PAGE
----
Digital healthcare company Collective Health on Tuesday launched an initiative to help self-employed employers navigate the sea of digital healthcare companies they could partner with.
Collective hopes its Premier Partner program will help self-employed employers select, integrate and evaluate digital healthcare companies. Lance Larson, director of digital, Nine startups have agreed to share their data with Collective Health, which will combine their information with data from claims to determine employee engagement, utilization, financial return. investment and the impact of the clinical outcomes of digital health care partnerships. Collective Health acts as the plan administrator for about 60 self-employed employees, including some of Health Care Service Corp.’s clients.
The startups included in this program address some of the most common and costly conditions that companies face, and include behavioral companies Lyra, Modern Health and Ginger; musculoskeletal startup Hinge Health; fertility benefit services Fertility and Carrot Pruning; AccessHope cancer care company; and virtual assistance and diabetes management companies 98point6 and Teladoc with Livongo services. By sharing their data, these companies can use Collective Health’s research to hopefully enter the slow-moving insurance market.
“In the first half of 2021, we had about the same digital investment in health care that we had all of 2020, so we’re on track to double that,” Larson said. “It’s a bunch of new solutions. Cutting rum is a big part of this program.”
Digital healthcare companies will already invest $ 14.9 billion by 2021, a sum already greater than what the industry has collected for the entire year 2020 – which itself represents a record year for investment in the company.
Employer customers are behind much of this growth, with four U.S. companies in 10 saying they believe digital health benefits will help them retain staff and 68% report that they plan to increase investment in digital health for the next five years, according to a recent Mercer report. Meanwhile, insurers tend to be more cautious about online decisions regarding digital health, said Ari Gottlieb, chief at A2 Strategy Research.
“I think employers are more affected by the angle of convention and the fact that they can promote that to employees,” Gottlieb said. “Employers tend to be a little more advanced and willing to innovate and experiment with things than the fully insured population.”
The payment models used by employers and insurers may also vary.
For employers, 54% of sculpted telehealth contracts are based on capitation rights based on pure subscriptions, with no additional fees rising with high utilization, according to a survey published by investment bank Credit Suisse at the end of last year. But for insurers, Gottlieb said most operate on service-rate agreements, since they do not pose the challenge of allocating common risk arrangements, where insurers have to figure out how to distribute the cost savings. between several partners. But recently, Gottlieb said he has seen growth in some settings “based on light value” with digital health startups.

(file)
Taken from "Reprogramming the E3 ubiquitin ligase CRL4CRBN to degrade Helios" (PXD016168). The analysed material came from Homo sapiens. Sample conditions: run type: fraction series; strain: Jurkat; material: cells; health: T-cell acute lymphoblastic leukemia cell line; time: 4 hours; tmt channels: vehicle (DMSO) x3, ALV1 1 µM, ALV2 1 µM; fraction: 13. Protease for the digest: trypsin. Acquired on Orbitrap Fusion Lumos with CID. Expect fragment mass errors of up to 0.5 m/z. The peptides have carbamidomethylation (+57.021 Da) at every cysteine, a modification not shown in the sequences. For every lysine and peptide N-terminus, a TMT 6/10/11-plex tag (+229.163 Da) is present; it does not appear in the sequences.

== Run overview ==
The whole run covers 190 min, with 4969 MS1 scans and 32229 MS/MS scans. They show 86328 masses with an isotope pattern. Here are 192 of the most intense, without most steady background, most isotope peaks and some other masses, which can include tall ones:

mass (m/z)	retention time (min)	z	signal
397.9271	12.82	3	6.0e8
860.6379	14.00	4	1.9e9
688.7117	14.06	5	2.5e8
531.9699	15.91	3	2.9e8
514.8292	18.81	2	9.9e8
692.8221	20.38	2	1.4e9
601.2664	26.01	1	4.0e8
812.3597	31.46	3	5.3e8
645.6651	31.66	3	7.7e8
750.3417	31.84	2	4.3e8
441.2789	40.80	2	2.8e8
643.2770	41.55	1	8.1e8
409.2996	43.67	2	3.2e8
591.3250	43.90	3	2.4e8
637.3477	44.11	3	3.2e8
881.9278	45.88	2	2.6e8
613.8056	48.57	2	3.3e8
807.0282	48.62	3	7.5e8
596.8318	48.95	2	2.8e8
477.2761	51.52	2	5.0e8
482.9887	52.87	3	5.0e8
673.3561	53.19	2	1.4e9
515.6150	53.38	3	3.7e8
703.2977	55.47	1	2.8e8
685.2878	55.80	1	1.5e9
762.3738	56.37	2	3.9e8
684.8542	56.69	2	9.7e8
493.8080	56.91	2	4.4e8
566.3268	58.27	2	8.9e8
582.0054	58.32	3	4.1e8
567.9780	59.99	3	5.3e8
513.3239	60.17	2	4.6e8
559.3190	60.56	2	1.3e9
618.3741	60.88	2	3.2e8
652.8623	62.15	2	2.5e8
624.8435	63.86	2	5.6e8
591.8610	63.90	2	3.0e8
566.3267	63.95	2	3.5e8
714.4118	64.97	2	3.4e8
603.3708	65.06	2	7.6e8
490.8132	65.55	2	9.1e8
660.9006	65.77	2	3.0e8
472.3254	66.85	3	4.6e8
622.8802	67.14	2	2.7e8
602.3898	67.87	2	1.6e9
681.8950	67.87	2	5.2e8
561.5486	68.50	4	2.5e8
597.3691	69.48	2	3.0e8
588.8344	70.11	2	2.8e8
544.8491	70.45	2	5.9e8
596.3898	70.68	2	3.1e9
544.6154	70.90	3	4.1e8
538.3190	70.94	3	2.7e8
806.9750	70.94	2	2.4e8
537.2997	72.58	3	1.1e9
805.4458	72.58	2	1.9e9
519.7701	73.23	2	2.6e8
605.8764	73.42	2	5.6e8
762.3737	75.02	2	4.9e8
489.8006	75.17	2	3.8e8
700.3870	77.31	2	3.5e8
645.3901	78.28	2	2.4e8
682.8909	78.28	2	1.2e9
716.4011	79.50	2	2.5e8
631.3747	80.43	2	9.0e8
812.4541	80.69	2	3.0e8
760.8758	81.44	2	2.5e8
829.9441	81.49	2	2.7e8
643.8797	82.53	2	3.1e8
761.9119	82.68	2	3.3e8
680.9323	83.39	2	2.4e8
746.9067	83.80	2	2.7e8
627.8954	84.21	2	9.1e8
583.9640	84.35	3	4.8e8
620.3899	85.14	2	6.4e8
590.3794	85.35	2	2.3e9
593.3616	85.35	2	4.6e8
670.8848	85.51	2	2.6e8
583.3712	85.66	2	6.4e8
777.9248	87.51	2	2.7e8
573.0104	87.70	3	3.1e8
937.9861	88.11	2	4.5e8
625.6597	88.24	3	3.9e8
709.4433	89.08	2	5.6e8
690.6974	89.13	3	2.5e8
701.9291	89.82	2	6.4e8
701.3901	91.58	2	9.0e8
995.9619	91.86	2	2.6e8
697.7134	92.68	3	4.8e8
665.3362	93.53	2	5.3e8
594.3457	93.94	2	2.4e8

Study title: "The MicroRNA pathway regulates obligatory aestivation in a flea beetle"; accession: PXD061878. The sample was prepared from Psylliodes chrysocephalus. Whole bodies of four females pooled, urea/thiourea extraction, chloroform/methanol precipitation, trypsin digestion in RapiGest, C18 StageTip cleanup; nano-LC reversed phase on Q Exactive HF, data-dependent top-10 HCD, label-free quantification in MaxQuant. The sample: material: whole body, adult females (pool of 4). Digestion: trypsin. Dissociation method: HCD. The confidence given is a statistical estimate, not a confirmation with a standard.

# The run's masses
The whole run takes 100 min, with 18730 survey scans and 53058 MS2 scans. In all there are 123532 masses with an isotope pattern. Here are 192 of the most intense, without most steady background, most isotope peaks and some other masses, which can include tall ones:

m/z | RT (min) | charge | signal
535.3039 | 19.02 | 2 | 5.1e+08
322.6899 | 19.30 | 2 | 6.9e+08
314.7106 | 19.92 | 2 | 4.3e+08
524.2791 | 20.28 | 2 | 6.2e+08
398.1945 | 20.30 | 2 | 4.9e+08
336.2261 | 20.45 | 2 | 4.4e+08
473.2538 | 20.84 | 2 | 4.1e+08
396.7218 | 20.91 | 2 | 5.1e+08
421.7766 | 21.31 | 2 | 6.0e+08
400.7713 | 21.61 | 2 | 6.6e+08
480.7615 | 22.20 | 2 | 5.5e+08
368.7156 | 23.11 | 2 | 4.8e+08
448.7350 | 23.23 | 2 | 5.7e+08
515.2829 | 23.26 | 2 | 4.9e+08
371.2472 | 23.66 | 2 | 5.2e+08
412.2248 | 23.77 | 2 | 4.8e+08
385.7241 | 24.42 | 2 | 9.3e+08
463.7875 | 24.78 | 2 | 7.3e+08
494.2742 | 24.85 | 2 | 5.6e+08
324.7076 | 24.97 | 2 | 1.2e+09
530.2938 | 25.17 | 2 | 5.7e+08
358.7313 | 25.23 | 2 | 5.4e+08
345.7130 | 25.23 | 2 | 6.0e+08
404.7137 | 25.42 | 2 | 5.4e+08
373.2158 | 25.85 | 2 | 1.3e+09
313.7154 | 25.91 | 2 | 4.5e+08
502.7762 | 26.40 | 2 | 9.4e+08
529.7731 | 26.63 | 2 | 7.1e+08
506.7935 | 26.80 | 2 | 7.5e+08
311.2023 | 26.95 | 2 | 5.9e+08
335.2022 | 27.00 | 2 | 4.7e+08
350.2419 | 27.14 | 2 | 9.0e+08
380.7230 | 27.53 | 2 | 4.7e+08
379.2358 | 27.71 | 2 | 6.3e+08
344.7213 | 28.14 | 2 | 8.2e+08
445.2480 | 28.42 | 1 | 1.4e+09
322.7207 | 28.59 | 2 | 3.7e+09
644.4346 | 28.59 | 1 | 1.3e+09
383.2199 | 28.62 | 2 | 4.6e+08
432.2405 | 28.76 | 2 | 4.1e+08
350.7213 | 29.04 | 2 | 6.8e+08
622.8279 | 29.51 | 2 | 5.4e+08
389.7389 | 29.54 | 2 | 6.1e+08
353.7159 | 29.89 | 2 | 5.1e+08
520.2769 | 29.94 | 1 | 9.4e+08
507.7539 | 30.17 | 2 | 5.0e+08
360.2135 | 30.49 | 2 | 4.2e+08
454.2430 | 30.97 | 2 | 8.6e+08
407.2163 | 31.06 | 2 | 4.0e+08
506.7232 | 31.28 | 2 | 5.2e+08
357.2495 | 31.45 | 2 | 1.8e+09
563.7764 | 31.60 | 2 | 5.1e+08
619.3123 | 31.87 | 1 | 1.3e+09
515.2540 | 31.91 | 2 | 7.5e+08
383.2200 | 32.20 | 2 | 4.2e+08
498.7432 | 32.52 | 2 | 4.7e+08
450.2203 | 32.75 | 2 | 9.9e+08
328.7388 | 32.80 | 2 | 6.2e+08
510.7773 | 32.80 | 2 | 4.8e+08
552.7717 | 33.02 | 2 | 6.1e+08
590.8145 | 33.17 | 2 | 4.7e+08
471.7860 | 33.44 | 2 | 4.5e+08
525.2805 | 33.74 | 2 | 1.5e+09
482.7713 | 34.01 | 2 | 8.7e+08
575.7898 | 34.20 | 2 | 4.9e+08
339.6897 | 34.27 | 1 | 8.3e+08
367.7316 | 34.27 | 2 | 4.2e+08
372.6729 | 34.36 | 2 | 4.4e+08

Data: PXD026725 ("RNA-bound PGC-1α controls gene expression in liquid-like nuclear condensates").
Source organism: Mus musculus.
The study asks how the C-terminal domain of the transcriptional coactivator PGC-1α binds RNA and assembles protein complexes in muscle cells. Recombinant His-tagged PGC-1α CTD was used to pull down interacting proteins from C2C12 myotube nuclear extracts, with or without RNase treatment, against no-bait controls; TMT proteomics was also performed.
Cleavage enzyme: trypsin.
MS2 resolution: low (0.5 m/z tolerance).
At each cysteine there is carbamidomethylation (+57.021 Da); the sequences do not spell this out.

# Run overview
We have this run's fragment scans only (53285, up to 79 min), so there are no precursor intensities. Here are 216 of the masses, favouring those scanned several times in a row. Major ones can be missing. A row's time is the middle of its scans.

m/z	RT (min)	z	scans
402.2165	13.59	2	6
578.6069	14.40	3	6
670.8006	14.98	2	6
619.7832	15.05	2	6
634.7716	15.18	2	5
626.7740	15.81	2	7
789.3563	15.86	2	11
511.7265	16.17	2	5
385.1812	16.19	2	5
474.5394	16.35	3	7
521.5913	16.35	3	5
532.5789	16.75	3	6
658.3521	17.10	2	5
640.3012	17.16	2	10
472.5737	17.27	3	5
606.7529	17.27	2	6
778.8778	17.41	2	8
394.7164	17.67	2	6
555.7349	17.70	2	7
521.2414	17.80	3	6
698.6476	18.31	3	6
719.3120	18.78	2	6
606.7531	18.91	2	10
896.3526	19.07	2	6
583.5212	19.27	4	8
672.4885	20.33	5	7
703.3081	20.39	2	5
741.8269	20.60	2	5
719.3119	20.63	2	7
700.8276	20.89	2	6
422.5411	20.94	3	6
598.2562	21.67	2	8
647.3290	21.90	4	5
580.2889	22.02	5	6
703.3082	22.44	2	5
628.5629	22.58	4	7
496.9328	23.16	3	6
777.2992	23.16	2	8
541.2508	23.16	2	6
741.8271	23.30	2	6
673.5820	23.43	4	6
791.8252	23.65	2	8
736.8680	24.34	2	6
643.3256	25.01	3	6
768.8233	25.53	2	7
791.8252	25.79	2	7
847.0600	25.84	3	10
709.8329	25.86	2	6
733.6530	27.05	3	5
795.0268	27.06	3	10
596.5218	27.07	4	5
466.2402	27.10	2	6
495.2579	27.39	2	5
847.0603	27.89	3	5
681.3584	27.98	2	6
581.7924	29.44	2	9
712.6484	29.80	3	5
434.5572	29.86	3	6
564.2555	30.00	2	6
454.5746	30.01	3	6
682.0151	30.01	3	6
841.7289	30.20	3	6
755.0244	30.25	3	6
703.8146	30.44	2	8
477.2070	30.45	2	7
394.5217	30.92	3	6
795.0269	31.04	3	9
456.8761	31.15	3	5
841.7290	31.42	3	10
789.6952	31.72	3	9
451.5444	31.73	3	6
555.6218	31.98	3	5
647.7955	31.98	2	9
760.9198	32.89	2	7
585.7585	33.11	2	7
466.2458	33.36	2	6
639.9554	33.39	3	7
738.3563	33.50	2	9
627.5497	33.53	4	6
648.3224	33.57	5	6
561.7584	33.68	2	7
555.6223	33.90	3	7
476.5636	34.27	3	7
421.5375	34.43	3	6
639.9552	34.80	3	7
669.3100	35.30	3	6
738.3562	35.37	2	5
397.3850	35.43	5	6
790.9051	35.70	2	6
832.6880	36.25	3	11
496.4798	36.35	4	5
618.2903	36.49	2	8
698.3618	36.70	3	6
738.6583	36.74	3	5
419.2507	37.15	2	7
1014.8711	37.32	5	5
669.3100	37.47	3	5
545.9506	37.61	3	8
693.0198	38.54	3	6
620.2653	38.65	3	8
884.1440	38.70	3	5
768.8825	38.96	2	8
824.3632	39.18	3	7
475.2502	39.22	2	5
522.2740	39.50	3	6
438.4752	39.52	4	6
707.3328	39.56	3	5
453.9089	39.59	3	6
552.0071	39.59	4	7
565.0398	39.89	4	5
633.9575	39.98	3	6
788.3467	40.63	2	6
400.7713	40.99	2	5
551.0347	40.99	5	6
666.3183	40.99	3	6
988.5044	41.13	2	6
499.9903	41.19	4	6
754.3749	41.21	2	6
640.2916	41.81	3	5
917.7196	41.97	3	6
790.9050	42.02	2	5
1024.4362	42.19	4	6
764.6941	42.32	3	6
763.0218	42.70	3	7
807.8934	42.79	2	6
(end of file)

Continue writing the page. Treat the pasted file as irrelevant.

“A lot of these value-based contracts aren’t really value-based contracts, they’re more common risks with some upside,” Gottlieb said. “I think the question, though, becomes, is that really based on value?”
Lili Brillstein, former director of UnitedHealth Group and Horizon Blue Cross and Blue Shield of New Jersey. These shared savings are generally shared between the specialist provider and the digital health care provider, he said. For providers who offer more consistent care, they can receive a coordination fee per member per month with any health savings realized, Brillstein said.
“Many [digital health companies] are anxious to take risks, I think some fly to the blind, “said Brillstein, who runs BCollaborative-based consultancy.” I think it’s dangerous. I tell them, “Find out what you’re doing, and make sure it works before you take any risks.” Now is a good time to fail, since most of the models are retroactive to the floor, no one is hurt. ”
Ultimately, Brillstein said the confusion among insurers over how to associate and integrate startups into their operations is likely to lead to consolidation in digital health. A Mercom report found that 136 companies were acquired by June 2021, which is the latest since the data analytics firm began tracking digital health in 2010. Attribution challenges can also create a high market share. for claims administrators like Change Healthcare — in Nashville, Ten. based company that was acquired by Optum for $ 13 billion in one of the largest offerings to date. The Department of Justice is reviewing this acquisition.
“Insurers find it difficult to follow hundreds of different vendors that track hundreds of different disease states,” he said.
Award contracts often represent the core of value-based contracts, said Adam Block, head of Charm Economics. He said he has seen contracts with 30 pages of boiler language, and then two pages of language that essentially describe what the insurers ’claims management algorithms stipulate – like, if a patient sees a primary care provider a year, then the primary care provider will receive a fee per member per month.
Young companies can stand out in the crowd by focusing on the ROIs that insurers can achieve through partnerships, and the best customer experience, quality metric adherence and clinical outcomes they can offer, Block said. Industry associations such as the Alliance of Community Health Plans and Association for Community Affiliated Health Plans offer lists of preferred vendors that insurers use as well.
“You have a lot of cooks in the kitchen,” Block said. “Everyone tries to manage patient care and every digital health app tries to only manage a part of the patient. That leaves the insurer to manage the entire patient.”